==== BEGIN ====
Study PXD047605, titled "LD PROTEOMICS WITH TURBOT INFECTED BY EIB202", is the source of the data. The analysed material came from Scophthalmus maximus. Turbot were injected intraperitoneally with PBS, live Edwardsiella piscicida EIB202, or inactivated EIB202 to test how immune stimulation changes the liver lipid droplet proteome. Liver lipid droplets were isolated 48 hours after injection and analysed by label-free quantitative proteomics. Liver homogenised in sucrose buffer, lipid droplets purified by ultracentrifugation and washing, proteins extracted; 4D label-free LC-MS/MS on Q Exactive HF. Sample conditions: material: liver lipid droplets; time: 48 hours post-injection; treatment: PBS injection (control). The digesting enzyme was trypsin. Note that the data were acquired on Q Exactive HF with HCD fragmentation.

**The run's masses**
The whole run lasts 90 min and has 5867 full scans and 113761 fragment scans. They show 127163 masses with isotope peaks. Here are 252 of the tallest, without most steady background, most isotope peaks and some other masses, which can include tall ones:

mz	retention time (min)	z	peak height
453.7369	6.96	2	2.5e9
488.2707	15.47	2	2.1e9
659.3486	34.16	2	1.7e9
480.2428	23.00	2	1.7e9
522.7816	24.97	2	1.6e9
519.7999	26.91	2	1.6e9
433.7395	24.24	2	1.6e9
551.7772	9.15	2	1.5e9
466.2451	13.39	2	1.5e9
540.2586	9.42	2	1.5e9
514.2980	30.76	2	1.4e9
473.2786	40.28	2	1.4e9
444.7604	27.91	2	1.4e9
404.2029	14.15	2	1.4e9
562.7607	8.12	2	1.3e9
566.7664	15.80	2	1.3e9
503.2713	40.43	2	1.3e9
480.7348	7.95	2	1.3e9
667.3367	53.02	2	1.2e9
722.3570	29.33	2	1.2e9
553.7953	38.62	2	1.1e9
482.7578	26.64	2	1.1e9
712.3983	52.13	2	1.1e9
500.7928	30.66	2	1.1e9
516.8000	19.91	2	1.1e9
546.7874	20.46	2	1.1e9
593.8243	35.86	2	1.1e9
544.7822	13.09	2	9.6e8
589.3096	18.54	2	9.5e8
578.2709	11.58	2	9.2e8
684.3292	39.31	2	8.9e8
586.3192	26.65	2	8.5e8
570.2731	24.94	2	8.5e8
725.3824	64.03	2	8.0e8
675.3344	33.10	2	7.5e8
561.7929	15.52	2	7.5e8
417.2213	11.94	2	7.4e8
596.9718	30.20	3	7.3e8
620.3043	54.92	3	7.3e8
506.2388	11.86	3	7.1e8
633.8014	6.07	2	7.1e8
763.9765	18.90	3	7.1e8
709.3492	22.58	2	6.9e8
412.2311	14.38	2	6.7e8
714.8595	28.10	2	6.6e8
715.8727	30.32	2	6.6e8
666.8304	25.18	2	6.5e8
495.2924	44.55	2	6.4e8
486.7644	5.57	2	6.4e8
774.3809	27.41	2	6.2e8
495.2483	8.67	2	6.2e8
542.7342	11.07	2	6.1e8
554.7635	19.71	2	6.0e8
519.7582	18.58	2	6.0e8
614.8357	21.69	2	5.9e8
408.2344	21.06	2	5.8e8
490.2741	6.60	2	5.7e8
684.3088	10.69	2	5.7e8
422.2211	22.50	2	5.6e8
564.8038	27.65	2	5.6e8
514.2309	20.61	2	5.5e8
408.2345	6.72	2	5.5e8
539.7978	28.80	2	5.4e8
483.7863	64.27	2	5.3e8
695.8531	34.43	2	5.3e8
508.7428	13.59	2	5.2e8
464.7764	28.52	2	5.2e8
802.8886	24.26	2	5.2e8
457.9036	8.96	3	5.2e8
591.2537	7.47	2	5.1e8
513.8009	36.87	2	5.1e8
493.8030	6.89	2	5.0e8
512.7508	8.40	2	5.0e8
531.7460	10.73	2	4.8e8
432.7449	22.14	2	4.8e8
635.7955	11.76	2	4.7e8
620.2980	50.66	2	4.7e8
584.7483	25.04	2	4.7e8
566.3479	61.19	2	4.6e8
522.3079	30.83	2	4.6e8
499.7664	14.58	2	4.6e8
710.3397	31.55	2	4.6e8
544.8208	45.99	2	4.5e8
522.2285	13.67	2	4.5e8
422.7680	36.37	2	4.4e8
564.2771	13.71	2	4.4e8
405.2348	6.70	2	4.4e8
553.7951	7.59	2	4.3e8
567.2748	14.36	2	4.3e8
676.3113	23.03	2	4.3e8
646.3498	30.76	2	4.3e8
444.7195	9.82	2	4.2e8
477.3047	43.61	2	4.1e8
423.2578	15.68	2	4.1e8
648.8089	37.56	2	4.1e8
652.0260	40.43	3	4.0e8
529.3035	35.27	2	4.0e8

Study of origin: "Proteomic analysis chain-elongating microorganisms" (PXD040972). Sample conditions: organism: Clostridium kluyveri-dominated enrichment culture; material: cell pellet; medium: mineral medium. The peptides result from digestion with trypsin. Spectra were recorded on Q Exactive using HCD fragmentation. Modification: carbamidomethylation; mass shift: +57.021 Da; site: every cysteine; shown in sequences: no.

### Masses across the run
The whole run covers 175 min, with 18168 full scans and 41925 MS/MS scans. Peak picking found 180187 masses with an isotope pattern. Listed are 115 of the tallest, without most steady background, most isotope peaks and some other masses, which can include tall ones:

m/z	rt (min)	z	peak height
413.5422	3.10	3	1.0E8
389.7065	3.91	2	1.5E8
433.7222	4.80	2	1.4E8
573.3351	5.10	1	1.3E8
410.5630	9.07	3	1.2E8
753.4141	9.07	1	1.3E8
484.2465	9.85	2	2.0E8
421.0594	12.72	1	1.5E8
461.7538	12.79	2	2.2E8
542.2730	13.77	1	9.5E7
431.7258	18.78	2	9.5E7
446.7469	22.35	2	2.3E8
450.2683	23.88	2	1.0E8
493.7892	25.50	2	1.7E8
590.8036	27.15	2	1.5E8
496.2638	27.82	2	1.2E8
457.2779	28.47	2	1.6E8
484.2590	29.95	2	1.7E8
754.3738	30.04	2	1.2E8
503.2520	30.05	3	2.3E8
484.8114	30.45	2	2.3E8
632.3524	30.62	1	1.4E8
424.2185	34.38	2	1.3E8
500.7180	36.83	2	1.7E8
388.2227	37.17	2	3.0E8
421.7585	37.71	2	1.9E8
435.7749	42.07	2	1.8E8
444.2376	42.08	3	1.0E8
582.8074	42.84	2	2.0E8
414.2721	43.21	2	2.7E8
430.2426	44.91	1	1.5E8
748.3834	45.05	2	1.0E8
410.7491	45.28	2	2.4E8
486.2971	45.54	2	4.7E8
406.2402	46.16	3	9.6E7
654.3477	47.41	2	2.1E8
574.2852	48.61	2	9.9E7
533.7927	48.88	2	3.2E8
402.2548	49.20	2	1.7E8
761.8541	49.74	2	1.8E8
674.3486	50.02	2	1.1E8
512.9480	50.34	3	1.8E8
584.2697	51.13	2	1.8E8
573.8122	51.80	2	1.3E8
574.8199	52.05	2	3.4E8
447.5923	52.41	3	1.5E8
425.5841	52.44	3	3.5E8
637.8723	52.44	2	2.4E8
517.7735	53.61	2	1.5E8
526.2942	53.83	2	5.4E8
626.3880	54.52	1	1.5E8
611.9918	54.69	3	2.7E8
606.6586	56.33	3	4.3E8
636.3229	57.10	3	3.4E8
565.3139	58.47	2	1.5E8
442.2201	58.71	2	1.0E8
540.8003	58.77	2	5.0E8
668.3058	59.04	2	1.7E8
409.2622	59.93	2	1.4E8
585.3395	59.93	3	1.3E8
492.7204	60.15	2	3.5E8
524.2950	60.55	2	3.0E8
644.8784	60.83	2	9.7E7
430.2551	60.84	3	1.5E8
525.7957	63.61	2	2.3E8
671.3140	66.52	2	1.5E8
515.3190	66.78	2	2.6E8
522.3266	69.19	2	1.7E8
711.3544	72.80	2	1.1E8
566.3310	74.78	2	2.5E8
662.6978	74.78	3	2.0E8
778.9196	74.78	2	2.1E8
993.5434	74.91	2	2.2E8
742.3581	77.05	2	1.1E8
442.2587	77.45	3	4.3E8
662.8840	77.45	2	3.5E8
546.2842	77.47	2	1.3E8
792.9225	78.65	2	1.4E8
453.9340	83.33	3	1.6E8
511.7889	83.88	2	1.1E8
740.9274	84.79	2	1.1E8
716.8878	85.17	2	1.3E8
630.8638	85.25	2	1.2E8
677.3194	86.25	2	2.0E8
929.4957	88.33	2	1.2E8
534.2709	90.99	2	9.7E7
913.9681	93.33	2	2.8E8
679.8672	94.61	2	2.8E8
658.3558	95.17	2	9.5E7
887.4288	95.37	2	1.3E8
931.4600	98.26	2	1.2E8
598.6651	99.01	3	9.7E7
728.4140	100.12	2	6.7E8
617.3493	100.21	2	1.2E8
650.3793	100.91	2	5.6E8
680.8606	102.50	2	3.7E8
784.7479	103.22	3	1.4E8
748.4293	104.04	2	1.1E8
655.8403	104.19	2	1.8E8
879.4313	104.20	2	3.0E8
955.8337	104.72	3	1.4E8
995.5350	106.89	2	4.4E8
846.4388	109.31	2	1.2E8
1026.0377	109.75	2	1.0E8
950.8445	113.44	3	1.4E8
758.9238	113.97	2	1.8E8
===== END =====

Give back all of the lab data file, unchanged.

Study PXD047605, titled "LD PROTEOMICS WITH TURBOT INFECTED BY EIB202", is the source of the data. The analysed material came from Scophthalmus maximus. Turbot were injected intraperitoneally with PBS, live Edwardsiella piscicida EIB202, or inactivated EIB202 to test how immune stimulation changes the liver lipid droplet proteome. Liver lipid droplets were isolated 48 hours after injection and analysed by label-free quantitative proteomics. Liver homogenised in sucrose buffer, lipid droplets purified by ultracentrifugation and washing, proteins extracted; 4D label-free LC-MS/MS on Q Exactive HF. Sample conditions: material: liver lipid droplets; time: 48 hours post-injection; treatment: PBS injection (control). The digesting enzyme was trypsin. Note that the data were acquired on Q Exactive HF with HCD fragmentation.

**The run's masses**
The whole run lasts 90 min and has 5867 full scans and 113761 fragment scans. They show 127163 masses with isotope peaks. Here are 252 of the tallest, without most steady background, most isotope peaks and some other masses, which can include tall ones:

mz	retention time (min)	z	peak height
453.7369	6.96	2	2.5e9
488.2707	15.47	2	2.1e9
659.3486	34.16	2	1.7e9
480.2428	23.00	2	1.7e9
522.7816	24.97	2	1.6e9
519.7999	26.91	2	1.6e9
433.7395	24.24	2	1.6e9
551.7772	9.15	2	1.5e9
466.2451	13.39	2	1.5e9
540.2586	9.42	2	1.5e9
514.2980	30.76	2	1.4e9
473.2786	40.28	2	1.4e9
444.7604	27.91	2	1.4e9
404.2029	14.15	2	1.4e9
562.7607	8.12	2	1.3e9
566.7664	15.80	2	1.3e9
503.2713	40.43	2	1.3e9
480.7348	7.95	2	1.3e9
667.3367	53.02	2	1.2e9
722.3570	29.33	2	1.2e9
553.7953	38.62	2	1.1e9
482.7578	26.64	2	1.1e9
712.3983	52.13	2	1.1e9
500.7928	30.66	2	1.1e9
516.8000	19.91	2	1.1e9
546.7874	20.46	2	1.1e9
593.8243	35.86	2	1.1e9
544.7822	13.09	2	9.6e8
589.3096	18.54	2	9.5e8
578.2709	11.58	2	9.2e8
684.3292	39.31	2	8.9e8
586.3192	26.65	2	8.5e8
570.2731	24.94	2	8.5e8
725.3824	64.03	2	8.0e8
675.3344	33.10	2	7.5e8
561.7929	15.52	2	7.5e8
417.2213	11.94	2	7.4e8
596.9718	30.20	3	7.3e8
620.3043	54.92	3	7.3e8
506.2388	11.86	3	7.1e8
633.8014	6.07	2	7.1e8
763.9765	18.90	3	7.1e8
709.3492	22.58	2	6.9e8
412.2311	14.38	2	6.7e8
714.8595	28.10	2	6.6e8
715.8727	30.32	2	6.6e8
666.8304	25.18	2	6.5e8
495.2924	44.55	2	6.4e8
486.7644	5.57	2	6.4e8
774.3809	27.41	2	6.2e8
495.2483	8.67	2	6.2e8
542.7342	11.07	2	6.1e8
554.7635	19.71	2	6.0e8
519.7582	18.58	2	6.0e8
614.8357	21.69	2	5.9e8
408.2344	21.06	2	5.8e8
490.2741	6.60	2	5.7e8
684.3088	10.69	2	5.7e8
422.2211	22.50	2	5.6e8
564.8038	27.65	2	5.6e8
514.2309	20.61	2	5.5e8
408.2345	6.72	2	5.5e8
539.7978	28.80	2	5.4e8
483.7863	64.27	2	5.3e8
695.8531	34.43	2	5.3e8
508.7428	13.59	2	5.2e8
464.7764	28.52	2	5.2e8
802.8886	24.26	2	5.2e8
457.9036	8.96	3	5.2e8
591.2537	7.47	2	5.1e8
513.8009	36.87	2	5.1e8
493.8030	6.89	2	5.0e8
512.7508	8.40	2	5.0e8
531.7460	10.73	2	4.8e8
432.7449	22.14	2	4.8e8
635.7955	11.76	2	4.7e8
620.2980	50.66	2	4.7e8
584.7483	25.04	2	4.7e8
566.3479	61.19	2	4.6e8
522.3079	30.83	2	4.6e8
499.7664	14.58	2	4.6e8
710.3397	31.55	2	4.6e8
544.8208	45.99	2	4.5e8
522.2285	13.67	2	4.5e8
422.7680	36.37	2	4.4e8
564.2771	13.71	2	4.4e8
405.2348	6.70	2	4.4e8
553.7951	7.59	2	4.3e8
567.2748	14.36	2	4.3e8
676.3113	23.03	2	4.3e8
646.3498	30.76	2	4.3e8
444.7195	9.82	2	4.2e8
477.3047	43.61	2	4.1e8
423.2578	15.68	2	4.1e8
648.8089	37.56	2	4.1e8
652.0260	40.43	3	4.0e8
529.3035	35.27	2	4.0e8

Study of origin: "Proteomic analysis chain-elongating microorganisms" (PXD040972). Sample conditions: organism: Clostridium kluyveri-dominated enrichment culture; material: cell pellet; medium: mineral medium. The peptides result from digestion with trypsin. Spectra were recorded on Q Exactive using HCD fragmentation. Modification: carbamidomethylation; mass shift: +57.021 Da; site: every cysteine; shown in sequences: no.

### Masses across the run
The whole run covers 175 min, with 18168 full scans and 41925 MS/MS scans. Peak picking found 180187 masses with an isotope pattern. Listed are 115 of the tallest, without most steady background, most isotope peaks and some other masses, which can include tall ones:

m/z	rt (min)	z	peak height
413.5422	3.10	3	1.0E8
389.7065	3.91	2	1.5E8
433.7222	4.80	2	1.4E8
573.3351	5.10	1	1.3E8
410.5630	9.07	3	1.2E8
753.4141	9.07	1	1.3E8
484.2465	9.85	2	2.0E8
421.0594	12.72	1	1.5E8
461.7538	12.79	2	2.2E8
542.2730	13.77	1	9.5E7
431.7258	18.78	2	9.5E7
446.7469	22.35	2	2.3E8
450.2683	23.88	2	1.0E8
493.7892	25.50	2	1.7E8
590.8036	27.15	2	1.5E8
496.2638	27.82	2	1.2E8
457.2779	28.47	2	1.6E8
484.2590	29.95	2	1.7E8
754.3738	30.04	2	1.2E8
503.2520	30.05	3	2.3E8
484.8114	30.45	2	2.3E8
632.3524	30.62	1	1.4E8
424.2185	34.38	2	1.3E8
500.7180	36.83	2	1.7E8
388.2227	37.17	2	3.0E8
421.7585	37.71	2	1.9E8
435.7749	42.07	2	1.8E8
444.2376	42.08	3	1.0E8
582.8074	42.84	2	2.0E8
414.2721	43.21	2	2.7E8
430.2426	44.91	1	1.5E8
748.3834	45.05	2	1.0E8
410.7491	45.28	2	2.4E8
486.2971	45.54	2	4.7E8
406.2402	46.16	3	9.6E7
654.3477	47.41	2	2.1E8
574.2852	48.61	2	9.9E7
533.7927	48.88	2	3.2E8
402.2548	49.20	2	1.7E8
761.8541	49.74	2	1.8E8
674.3486	50.02	2	1.1E8
512.9480	50.34	3	1.8E8
584.2697	51.13	2	1.8E8
573.8122	51.80	2	1.3E8
574.8199	52.05	2	3.4E8
447.5923	52.41	3	1.5E8
425.5841	52.44	3	3.5E8
637.8723	52.44	2	2.4E8
517.7735	53.61	2	1.5E8
526.2942	53.83	2	5.4E8
626.3880	54.52	1	1.5E8
611.9918	54.69	3	2.7E8
606.6586	56.33	3	4.3E8
636.3229	57.10	3	3.4E8
565.3139	58.47	2	1.5E8
442.2201	58.71	2	1.0E8
540.8003	58.77	2	5.0E8
668.3058	59.04	2	1.7E8
409.2622	59.93	2	1.4E8
585.3395	59.93	3	1.3E8
492.7204	60.15	2	3.5E8
524.2950	60.55	2	3.0E8
644.8784	60.83	2	9.7E7
430.2551	60.84	3	1.5E8
525.7957	63.61	2	2.3E8
671.3140	66.52	2	1.5E8
515.3190	66.78	2	2.6E8
522.3266	69.19	2	1.7E8
711.3544	72.80	2	1.1E8
566.3310	74.78	2	2.5E8
662.6978	74.78	3	2.0E8
778.9196	74.78	2	2.1E8
993.5434	74.91	2	2.2E8
742.3581	77.05	2	1.1E8
442.2587	77.45	3	4.3E8
662.8840	77.45	2	3.5E8
546.2842	77.47	2	1.3E8
792.9225	78.65	2	1.4E8
453.9340	83.33	3	1.6E8
511.7889	83.88	2	1.1E8
740.9274	84.79	2	1.1E8
716.8878	85.17	2	1.3E8
630.8638	85.25	2	1.2E8
677.3194	86.25	2	2.0E8
929.4957	88.33	2	1.2E8
534.2709	90.99	2	9.7E7
913.9681	93.33	2	2.8E8
679.8672	94.61	2	2.8E8
658.3558	95.17	2	9.5E7
887.4288	95.37	2	1.3E8
931.4600	98.26	2	1.2E8
598.6651	99.01	3	9.7E7
728.4140	100.12	2	6.7E8
617.3493	100.21	2	1.2E8
650.3793	100.91	2	5.6E8
680.8606	102.50	2	3.7E8
784.7479	103.22	3	1.4E8
748.4293	104.04	2	1.1E8
655.8403	104.19	2	1.8E8
879.4313	104.20	2	3.0E8
955.8337	104.72	3	1.4E8
995.5350	106.89	2	4.4E8
846.4388	109.31	2	1.2E8
1026.0377	109.75	2	1.0E8
950.8445	113.44	3	1.4E8
758.9238	113.97	2	1.8E8